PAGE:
July 20, 2020

Recap of New Mexico COVID-19 news (7/20/20 edition)

U.S. Army

This morning recap of COVID-19 news from New Mexico is available in a free email every weekday. Sign up here.

See all of our COVID-19 coverage here.

  • The newsletter was off last week, but will be back on our usual Monday to Friday schedule.
  • This weekend, the state Department of Health announced 520 new cases of COVID-19 (280 on Saturday and 240 on Sunday) in New Mexico, as the virus continues to spread throughout the state, especially in the Albuquerque metro area and southern and eastern portions of the state.
    • Bernalillo County now has the most cases in the state, surpassing McKinley County, the Santa Fe New Mexican reported. But McKinley County still has by far the highest number of cases per capita in the state.
  • Dr. David Scrase said in a COVID-19 update late last week that the disease is now spreading among younger New Mexicans. Read more here.
  • While much of the attention on higher education in the state is focused on the University of New Mexico and New Mexico State University, other four-year universities also have to adapt. Read our story here.
  • Republican legislators criticized the state’s guidance on reopening public schools, KOB-TV reported.
  • A detainee at the Bernalillo County youth detention center tested positive for COVID-19. Read the story here.
  • Police cited three people for carrying guns on Albuquerque’s Civic Plaza during an anti-mask rally and a counterprotest, the Albuquerque Journal reported.
  • A woman in a store in Abiquiu confronted another woman not wearing a mask—the maskless woman then slapped her, KRQE-TV reported.
  • A Silver City restaurant that gained attention for defying the state’s orders earlier this year was vandalized, an area resident told KRQE-TV. The TV station also reported that a business owner in Roswell filed a suit against the state for lost revenue due to the pandemic.
  • A federal District Court judge dismissed a lawsuit by Legacy Church in Albuquerque over the restrictions put in place by the state, the Albuquerque Journal reported last week.
  • The Mayor of Las Cruces wants the state to allow indoor dining at restaurants, the Las Cruces Sun-News reported. The Carlsbad Current-Argus reported that officials in Carlsbad believe restaurants can safely serve customers.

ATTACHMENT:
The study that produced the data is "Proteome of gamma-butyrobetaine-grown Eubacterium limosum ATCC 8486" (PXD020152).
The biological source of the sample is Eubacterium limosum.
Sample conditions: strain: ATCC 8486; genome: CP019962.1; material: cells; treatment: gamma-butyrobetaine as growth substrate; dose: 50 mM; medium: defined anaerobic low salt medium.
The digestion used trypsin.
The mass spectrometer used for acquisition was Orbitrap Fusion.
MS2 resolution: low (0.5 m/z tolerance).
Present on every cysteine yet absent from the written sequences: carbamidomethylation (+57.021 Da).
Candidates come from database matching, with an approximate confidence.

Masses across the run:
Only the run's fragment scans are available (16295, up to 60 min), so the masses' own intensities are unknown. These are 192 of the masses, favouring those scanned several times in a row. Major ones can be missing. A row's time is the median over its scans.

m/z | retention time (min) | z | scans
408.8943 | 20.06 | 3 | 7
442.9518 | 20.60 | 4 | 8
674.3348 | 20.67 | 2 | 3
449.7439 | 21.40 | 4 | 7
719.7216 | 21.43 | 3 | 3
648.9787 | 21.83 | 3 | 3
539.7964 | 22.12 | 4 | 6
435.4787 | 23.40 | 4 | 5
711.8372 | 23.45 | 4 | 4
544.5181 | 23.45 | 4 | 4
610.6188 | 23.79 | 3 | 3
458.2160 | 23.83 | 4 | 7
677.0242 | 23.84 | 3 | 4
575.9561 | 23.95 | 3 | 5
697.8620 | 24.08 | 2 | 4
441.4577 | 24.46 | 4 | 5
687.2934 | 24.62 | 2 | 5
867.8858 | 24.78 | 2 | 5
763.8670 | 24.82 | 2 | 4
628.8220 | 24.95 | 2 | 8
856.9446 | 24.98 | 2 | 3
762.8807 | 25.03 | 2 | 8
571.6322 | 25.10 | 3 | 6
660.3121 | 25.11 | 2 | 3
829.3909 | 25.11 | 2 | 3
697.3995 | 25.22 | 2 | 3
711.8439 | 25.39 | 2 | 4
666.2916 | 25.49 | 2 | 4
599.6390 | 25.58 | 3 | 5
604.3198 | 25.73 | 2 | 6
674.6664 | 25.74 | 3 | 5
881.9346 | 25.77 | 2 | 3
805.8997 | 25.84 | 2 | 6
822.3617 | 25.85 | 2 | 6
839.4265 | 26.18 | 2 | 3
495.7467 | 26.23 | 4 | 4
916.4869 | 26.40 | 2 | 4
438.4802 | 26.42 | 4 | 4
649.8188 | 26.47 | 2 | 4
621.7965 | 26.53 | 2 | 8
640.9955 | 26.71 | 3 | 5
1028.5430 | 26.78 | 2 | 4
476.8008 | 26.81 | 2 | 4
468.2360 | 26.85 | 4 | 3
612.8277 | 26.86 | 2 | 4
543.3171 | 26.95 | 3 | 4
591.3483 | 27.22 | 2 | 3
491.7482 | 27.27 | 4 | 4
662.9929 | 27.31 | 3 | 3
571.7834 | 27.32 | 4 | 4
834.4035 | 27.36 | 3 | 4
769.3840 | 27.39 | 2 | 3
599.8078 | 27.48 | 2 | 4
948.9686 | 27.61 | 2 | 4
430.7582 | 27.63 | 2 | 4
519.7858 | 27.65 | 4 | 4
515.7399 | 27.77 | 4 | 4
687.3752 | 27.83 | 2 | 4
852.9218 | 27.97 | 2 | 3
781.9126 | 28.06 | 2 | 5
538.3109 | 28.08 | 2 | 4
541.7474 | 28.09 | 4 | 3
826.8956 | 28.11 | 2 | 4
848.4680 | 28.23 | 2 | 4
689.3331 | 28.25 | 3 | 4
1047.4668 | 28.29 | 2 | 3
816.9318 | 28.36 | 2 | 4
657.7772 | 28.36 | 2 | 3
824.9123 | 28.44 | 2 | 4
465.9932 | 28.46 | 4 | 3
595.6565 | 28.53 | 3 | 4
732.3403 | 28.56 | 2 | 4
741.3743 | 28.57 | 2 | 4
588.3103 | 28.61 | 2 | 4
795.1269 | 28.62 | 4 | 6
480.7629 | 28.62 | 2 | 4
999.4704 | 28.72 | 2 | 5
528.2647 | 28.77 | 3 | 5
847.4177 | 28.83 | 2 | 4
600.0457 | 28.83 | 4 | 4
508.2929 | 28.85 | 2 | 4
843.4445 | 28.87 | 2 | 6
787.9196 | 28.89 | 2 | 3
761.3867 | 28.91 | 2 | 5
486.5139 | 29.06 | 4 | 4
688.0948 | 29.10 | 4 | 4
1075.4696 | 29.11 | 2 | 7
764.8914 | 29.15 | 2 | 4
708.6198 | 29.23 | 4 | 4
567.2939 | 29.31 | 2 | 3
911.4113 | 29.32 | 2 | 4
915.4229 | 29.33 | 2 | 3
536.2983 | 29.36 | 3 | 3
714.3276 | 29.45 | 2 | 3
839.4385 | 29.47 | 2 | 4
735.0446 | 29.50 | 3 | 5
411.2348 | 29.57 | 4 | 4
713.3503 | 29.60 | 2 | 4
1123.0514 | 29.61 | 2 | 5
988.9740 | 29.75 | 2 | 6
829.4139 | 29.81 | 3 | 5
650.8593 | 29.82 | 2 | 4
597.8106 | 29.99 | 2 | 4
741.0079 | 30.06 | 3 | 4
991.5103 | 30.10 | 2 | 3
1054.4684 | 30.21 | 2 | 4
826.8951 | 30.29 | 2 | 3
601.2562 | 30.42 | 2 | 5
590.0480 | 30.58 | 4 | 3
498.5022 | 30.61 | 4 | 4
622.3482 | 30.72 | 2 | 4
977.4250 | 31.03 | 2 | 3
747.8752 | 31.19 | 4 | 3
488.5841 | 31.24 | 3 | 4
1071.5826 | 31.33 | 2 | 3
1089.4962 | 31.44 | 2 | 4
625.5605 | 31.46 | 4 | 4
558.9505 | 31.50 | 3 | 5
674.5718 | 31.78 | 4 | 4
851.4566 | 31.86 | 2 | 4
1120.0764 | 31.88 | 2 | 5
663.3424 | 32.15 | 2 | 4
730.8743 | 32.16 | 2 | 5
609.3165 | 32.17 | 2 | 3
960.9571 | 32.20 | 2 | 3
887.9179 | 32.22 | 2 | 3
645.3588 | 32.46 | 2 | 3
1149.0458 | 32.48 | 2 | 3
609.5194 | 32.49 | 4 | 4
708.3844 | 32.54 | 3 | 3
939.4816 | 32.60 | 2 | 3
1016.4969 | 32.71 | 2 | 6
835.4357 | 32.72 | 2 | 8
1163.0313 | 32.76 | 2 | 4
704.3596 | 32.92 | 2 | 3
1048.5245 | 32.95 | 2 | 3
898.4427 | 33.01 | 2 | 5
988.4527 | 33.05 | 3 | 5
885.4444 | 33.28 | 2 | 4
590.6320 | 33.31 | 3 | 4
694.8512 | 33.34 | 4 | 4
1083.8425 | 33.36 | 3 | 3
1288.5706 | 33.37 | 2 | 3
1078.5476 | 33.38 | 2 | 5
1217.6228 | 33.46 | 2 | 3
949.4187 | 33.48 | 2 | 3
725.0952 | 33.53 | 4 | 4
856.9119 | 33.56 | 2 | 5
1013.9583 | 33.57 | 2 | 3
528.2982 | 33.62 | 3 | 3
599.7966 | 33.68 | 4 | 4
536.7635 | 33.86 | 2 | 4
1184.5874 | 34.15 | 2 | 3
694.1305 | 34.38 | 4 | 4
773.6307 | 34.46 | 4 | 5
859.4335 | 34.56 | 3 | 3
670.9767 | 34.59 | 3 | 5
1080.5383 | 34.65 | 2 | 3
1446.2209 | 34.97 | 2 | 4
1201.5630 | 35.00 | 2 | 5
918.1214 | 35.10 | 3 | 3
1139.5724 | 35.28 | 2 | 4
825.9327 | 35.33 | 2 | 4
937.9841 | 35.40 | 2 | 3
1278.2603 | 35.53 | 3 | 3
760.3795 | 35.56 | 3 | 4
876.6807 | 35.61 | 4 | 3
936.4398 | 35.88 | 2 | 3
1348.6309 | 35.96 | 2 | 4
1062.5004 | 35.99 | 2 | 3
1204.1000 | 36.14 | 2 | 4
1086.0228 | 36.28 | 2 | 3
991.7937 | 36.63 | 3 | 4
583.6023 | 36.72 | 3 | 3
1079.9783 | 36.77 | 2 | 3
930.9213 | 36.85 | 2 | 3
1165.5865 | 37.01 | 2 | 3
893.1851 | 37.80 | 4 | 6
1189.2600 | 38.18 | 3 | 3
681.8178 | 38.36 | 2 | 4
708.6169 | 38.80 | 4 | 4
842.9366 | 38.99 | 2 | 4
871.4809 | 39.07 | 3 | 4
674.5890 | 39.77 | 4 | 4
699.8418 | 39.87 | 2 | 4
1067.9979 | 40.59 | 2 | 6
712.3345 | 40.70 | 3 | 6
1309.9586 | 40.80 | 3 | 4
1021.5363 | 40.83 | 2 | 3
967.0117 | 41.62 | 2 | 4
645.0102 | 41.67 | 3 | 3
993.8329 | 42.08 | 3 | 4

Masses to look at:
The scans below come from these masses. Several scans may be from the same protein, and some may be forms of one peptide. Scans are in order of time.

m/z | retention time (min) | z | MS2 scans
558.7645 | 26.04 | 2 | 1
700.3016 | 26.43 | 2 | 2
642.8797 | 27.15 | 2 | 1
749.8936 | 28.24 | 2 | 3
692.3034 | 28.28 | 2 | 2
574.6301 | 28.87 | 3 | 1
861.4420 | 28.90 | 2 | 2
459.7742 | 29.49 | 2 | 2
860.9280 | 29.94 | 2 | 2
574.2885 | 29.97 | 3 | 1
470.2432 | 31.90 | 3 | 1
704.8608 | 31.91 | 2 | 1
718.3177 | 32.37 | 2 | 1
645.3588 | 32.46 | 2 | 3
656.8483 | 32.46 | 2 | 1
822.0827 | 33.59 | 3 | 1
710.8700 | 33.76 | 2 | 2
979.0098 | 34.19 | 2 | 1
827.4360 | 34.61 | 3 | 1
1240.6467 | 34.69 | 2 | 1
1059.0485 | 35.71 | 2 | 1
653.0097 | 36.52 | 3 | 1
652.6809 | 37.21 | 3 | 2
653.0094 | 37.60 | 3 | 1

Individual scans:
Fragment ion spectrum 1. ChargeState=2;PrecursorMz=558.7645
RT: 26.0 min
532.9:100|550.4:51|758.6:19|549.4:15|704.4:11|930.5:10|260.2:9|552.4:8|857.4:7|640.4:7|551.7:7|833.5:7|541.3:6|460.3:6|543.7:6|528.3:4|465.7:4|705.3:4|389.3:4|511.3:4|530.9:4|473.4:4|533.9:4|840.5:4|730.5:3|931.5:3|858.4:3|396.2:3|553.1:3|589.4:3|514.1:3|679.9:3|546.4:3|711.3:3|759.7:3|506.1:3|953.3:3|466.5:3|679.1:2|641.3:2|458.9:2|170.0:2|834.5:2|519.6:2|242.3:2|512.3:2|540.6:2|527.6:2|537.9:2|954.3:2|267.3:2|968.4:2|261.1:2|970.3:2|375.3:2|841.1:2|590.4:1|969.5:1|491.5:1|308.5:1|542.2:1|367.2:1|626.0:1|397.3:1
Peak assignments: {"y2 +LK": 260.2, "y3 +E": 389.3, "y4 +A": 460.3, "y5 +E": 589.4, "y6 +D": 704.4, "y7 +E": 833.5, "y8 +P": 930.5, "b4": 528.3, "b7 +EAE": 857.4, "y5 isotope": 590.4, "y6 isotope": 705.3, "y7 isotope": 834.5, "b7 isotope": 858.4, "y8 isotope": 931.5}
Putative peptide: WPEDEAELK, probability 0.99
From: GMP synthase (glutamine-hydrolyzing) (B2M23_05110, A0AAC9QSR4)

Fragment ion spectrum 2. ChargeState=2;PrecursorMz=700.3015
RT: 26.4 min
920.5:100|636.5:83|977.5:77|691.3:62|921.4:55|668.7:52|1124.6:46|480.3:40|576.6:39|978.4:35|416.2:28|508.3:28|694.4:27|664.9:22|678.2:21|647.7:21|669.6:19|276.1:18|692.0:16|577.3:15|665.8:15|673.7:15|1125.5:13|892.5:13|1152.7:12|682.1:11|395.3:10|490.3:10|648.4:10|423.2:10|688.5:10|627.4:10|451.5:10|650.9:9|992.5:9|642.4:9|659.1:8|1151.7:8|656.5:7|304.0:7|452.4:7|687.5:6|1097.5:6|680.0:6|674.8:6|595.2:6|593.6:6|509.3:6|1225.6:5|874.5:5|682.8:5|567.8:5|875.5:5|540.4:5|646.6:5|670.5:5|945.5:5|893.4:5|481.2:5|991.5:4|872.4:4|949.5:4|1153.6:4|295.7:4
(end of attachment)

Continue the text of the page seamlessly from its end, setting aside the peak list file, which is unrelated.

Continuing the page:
• Restaurants continue to push back against the public health order that does not allow indoor dining, KUNM-FM reported.
  • The City of Albuquerque is offering grants for restaurants to build outdoor dining areas, the Albuquerque Journal reported.
  • The Silver City Town Council voted against enforcement of the state’s public health orders, the Silver City Daily Press reported. Instead, they hope to educate those not wearing masks or otherwise not following public health orders.
  • The Town Council in Taos, meanwhile, voted last week to affirm the orders and even passed some more restrictive measures, the Taos News reported.
  • Some Navajo residents held a protest over the handling of CARES Act funding by the Navajo Nation government, the Navajo Times reported.
  • The Navajo Nation Council will meet this week and attempt to override President Jonathan Nez’s veto of legislation that would have canceled the tribe’s primary elections, the Farmington Daily Times reported.
  • With additional unemployment funds expiring at the end of the month, those who are unemployed fear what will happen as jobs remain scarce, the Santa Fe New Mexican reported.
  • Legislators and the governor are sparring over who controls emergency spending during the pandemic, the Santa Fe New Mexican reported.
  • As New Mexico scrambled to get more personal protective equipment, the state may have been scammed, KRQE-TV reported.
  • Twelve Sandoval County employees volunteered to be furloughed because of COVID-19, the Rio Rancho Observer reported.
  • As tourism dries up, the Village of Ruidoso is hoping to avoid an economic disaster, the Albuquerque Journal reported.